» » UNLESS VICTORY COMES: Combat With a Machine Gunner in Patton's Third Army
UNLESS VICTORY COMES: Combat With a Machine Gunner in Patton's Third Army by Patrick Gilbert,Gene Garrison
  • Author: Patrick Gilbert,Gene Garrison
  • Title: UNLESS VICTORY COMES: Combat With a Machine Gunner in Patton's Third Army
  • Size PDF ver: 1480 kb
  • Size ePUB ver: 1785 kb
  • Size Fb2 ver: 1987 kb
  • ISBN: 1932033300
  • ISBN13: 978-1932033304
  • Pages: 256
  • Other formats: rtf mobi txt azw
  • Category: Biographies & Memoris
  • Subcat: Leaders and Notable People
  • Language: English
  • Rating: 4.9 of 5
  • Votes: 235
  • Publisher: Casemate; First Edition edition (July 19, 2004)
  • Hardcover: Here
UNLESS VICTORY COMES: Combat With a Machine Gunner in Patton's Third Army
Gene Garrison spent a terrifying nineteenth birthday crammed into a muddy foxhole near the German border in the Saar. He listened helplessly to cries of wounded comrades as exploding artillery shells sent deadly shrapnel raining down on them. The date was December 16, 1944, he was a member of a .30-caliber machine-gun crew with the 87th Infantry Division and this was his first day in combat. Less than a year earlier, he had taken the first steps in charting his future, entering college as a fresh-faced kid from the farmlands of Ohio. Now, as the night closed around Garrison, slices of light pierced the darkness with frightening brilliance. Battle-hardened German SS troopers using flashlights infiltrated the line of the young, untested American soldiers. Someone screamed "Counterattack!" In the maelstrom of gun fire that followed the teenaged Garrison struggled to comprehend the horrors of the present, his entire future reduced to a prayer that he would be alive at daybreak. From those first frightening, confusing days in combat until the end of the war five months later, Gene Garrison saw many of his buddies killed or wounded, each loss reducing his own odds of survival. Convinced before one attack that his luck had deserted him, he wrote a final letter to his family, telling them goodbye. Garrison gave the letter to a buddy with instructions to mail it if he died. From the bitter fighting west of Bastogne in the Battle of the Bulge to the end of the war on the Czechoslovakian border, Garrison describes the degradation of war with pathos and humor. Gene Garrison's story is told through the eyes of the common soldier, a man who might not know the name of the town or the location of the next hill that he and his comrades must grimly wrestle from the enemy but who is willing to die in order to carry the war forward to the hated enemy. He writes of the simple pleasure derived from finding a water-filled puddle deep enough to fill his canteen; a momentary respite in a half-destroyed barn that shields him from the bitter cold and penetrating wind of an Ardennes winter; the solace of friendship with a core of veterans whose lives hang upon his actions and whose actions might help him survive the bitter, impersonal death they all face. The rich dialogue and a hard-hitting narrative style bring the reader to battlefield manhood alongside Garrison, to each moment of terror and triumph faced by a young soldier far from home in the company of strangers.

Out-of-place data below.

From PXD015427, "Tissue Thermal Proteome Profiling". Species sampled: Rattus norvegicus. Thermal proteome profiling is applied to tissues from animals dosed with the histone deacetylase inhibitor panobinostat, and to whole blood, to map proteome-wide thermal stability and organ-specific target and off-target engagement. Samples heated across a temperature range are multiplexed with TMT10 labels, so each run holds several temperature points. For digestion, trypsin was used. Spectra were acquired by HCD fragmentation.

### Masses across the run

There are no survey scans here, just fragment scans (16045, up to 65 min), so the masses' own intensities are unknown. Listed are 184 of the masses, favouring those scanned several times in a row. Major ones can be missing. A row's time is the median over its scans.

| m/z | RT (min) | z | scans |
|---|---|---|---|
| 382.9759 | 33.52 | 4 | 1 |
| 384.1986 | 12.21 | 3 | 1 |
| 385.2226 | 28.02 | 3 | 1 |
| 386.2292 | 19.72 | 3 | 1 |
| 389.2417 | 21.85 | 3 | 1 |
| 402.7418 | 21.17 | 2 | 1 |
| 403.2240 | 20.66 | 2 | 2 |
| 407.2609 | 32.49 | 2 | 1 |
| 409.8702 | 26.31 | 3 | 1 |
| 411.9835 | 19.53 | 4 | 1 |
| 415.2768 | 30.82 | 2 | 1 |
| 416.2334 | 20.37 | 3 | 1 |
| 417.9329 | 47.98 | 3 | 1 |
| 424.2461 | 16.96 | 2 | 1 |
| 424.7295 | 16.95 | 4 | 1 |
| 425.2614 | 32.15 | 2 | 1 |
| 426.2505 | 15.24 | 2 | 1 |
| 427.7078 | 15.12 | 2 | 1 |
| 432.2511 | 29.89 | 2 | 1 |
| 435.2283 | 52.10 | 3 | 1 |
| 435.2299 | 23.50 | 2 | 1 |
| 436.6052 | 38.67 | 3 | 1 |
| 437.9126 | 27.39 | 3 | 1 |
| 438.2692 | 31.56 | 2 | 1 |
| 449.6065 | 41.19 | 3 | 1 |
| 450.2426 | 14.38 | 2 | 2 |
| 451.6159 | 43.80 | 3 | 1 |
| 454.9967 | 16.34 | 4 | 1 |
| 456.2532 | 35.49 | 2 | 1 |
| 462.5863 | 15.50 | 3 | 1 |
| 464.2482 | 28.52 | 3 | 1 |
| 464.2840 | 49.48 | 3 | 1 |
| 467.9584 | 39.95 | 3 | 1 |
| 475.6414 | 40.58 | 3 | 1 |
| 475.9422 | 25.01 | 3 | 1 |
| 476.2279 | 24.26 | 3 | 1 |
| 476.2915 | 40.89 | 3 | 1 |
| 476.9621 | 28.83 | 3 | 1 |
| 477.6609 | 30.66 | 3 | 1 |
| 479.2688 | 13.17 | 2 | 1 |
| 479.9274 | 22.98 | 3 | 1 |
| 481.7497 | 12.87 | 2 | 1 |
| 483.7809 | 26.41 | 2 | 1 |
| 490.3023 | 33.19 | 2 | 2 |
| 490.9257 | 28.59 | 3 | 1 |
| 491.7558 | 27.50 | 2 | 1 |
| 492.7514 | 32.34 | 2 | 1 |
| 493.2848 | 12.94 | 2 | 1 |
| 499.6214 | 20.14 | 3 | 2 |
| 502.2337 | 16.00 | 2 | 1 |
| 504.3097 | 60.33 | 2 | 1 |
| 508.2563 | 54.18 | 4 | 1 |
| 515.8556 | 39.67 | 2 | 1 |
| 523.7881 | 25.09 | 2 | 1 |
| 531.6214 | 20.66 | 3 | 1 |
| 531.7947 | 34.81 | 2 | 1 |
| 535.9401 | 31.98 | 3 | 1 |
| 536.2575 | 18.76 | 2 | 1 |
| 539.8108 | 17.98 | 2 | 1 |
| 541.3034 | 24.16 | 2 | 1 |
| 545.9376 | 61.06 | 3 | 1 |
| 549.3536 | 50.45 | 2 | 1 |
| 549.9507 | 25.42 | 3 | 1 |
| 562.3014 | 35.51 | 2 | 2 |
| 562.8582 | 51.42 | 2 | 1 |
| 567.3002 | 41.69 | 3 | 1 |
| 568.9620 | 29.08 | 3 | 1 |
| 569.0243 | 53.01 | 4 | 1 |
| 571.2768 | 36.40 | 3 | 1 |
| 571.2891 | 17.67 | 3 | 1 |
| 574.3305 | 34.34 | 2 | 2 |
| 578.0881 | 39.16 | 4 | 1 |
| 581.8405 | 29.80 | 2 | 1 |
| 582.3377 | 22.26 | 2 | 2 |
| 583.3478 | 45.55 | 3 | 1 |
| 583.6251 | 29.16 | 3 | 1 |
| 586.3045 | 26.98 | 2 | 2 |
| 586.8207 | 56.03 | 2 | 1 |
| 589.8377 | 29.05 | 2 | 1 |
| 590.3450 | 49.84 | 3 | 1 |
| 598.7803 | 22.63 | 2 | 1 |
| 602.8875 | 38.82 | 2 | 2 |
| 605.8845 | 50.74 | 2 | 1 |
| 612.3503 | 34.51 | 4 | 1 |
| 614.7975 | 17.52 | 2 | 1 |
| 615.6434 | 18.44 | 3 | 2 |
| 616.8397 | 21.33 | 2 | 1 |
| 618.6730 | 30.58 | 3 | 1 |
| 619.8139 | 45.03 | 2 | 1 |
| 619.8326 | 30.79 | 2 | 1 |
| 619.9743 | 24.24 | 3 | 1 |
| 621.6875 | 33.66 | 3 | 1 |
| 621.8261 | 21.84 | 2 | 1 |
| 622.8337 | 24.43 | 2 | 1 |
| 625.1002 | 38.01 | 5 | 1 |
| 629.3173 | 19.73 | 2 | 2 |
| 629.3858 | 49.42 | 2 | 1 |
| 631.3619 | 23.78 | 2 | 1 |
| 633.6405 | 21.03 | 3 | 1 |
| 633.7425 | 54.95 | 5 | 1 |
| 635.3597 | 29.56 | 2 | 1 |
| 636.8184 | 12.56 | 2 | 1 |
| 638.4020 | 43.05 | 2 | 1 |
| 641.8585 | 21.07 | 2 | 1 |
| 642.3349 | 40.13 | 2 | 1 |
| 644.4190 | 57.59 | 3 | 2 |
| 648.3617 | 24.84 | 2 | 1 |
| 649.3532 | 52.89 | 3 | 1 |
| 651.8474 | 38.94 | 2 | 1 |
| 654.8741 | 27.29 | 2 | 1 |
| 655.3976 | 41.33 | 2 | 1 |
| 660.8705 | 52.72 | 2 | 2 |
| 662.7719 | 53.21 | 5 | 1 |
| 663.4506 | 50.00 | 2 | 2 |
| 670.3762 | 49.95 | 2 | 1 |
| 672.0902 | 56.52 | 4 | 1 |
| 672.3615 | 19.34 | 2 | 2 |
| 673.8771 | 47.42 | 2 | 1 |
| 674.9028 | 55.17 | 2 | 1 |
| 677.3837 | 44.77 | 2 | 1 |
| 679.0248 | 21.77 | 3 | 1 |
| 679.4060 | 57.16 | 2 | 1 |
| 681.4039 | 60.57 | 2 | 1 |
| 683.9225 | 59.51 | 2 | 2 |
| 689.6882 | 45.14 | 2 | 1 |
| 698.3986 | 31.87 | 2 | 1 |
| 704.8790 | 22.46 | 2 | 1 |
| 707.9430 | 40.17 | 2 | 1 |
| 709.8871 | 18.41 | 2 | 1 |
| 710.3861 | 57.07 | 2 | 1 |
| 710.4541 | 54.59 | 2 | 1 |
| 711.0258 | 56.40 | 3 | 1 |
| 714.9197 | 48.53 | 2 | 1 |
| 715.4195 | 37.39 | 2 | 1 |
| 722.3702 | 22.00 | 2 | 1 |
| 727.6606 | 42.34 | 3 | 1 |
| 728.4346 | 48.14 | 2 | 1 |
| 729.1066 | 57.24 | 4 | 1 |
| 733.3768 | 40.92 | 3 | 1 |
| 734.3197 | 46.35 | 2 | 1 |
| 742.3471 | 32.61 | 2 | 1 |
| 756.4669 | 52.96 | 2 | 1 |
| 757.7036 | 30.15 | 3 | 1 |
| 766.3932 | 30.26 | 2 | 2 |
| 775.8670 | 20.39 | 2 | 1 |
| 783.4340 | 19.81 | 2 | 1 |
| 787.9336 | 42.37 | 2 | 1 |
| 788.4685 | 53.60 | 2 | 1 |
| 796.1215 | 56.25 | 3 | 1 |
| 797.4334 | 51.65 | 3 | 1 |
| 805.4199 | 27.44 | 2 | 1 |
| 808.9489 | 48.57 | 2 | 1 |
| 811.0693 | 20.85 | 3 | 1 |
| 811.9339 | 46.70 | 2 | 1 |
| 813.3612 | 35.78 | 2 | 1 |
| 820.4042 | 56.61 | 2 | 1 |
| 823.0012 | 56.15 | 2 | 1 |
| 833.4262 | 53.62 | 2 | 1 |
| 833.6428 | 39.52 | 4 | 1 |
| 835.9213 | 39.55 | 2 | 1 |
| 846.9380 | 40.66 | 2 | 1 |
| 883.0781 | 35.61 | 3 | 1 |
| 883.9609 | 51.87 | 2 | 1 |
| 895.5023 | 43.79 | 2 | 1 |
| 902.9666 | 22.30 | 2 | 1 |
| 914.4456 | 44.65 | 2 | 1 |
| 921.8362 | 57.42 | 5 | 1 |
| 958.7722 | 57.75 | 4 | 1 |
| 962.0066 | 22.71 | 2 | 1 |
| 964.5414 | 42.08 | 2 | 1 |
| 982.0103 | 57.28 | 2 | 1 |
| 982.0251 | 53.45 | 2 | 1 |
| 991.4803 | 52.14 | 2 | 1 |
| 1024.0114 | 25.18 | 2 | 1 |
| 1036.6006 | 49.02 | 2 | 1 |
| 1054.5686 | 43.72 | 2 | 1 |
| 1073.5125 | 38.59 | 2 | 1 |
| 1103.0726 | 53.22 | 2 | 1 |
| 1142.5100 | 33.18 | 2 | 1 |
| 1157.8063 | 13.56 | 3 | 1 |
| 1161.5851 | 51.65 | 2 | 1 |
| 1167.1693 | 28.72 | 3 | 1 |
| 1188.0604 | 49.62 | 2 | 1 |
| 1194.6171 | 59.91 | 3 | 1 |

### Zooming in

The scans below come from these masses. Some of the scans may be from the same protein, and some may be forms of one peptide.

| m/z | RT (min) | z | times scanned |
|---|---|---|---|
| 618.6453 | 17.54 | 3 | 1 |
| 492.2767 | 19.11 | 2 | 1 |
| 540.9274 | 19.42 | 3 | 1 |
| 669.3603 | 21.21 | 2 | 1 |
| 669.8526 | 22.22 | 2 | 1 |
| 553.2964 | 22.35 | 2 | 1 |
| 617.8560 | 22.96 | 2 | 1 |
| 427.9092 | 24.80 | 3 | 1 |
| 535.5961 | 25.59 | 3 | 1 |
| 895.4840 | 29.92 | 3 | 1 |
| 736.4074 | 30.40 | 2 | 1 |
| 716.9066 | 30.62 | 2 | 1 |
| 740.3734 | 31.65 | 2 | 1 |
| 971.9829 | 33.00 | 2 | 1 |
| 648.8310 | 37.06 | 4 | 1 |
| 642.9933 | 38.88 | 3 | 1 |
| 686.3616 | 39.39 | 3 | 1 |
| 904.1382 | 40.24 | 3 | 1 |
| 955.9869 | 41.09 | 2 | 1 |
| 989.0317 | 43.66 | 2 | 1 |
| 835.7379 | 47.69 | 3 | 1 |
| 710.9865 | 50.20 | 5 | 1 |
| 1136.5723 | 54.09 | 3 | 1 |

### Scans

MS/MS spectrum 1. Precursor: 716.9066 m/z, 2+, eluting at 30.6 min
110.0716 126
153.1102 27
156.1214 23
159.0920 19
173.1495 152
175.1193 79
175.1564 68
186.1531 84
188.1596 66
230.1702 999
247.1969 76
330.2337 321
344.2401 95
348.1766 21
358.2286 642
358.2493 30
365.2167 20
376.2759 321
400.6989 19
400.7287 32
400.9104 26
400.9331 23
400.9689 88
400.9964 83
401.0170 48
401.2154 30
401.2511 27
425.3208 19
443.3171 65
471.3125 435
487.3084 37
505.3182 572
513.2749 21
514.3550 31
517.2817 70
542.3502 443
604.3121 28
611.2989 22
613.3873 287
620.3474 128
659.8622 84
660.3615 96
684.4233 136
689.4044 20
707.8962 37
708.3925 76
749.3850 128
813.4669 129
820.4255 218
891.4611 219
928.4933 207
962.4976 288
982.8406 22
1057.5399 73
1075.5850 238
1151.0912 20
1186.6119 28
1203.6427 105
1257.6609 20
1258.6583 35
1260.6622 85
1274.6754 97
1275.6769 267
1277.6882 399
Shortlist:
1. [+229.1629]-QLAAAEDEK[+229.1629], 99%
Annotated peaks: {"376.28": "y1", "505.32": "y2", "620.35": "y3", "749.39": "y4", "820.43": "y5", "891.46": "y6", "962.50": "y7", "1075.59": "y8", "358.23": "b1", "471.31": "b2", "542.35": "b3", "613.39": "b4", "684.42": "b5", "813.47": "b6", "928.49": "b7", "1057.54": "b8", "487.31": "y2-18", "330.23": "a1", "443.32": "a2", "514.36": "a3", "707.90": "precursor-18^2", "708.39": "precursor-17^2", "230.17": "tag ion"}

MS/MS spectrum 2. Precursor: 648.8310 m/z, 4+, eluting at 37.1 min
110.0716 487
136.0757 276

Reviews num: (7)

I didn't care for this book. He (Gene) seemed detached from the events, he was being informed of events, but not really participating that much. He was always in the rear, and called up front for more fire-power. I never thought at any time that he was in peril. He never seemed to be in the fire-fights, he just heard his supposed friend were killed or wounded.
Character development was missing. Hum drum army life. To much detail about finding a place to eat or sleep.
Over and over he referred to his superiors mentioning him shirking duty or going to medics, always problems. I would not have wanted him in my squad or platoon.Over all it was boring, I couldn't wait to finish.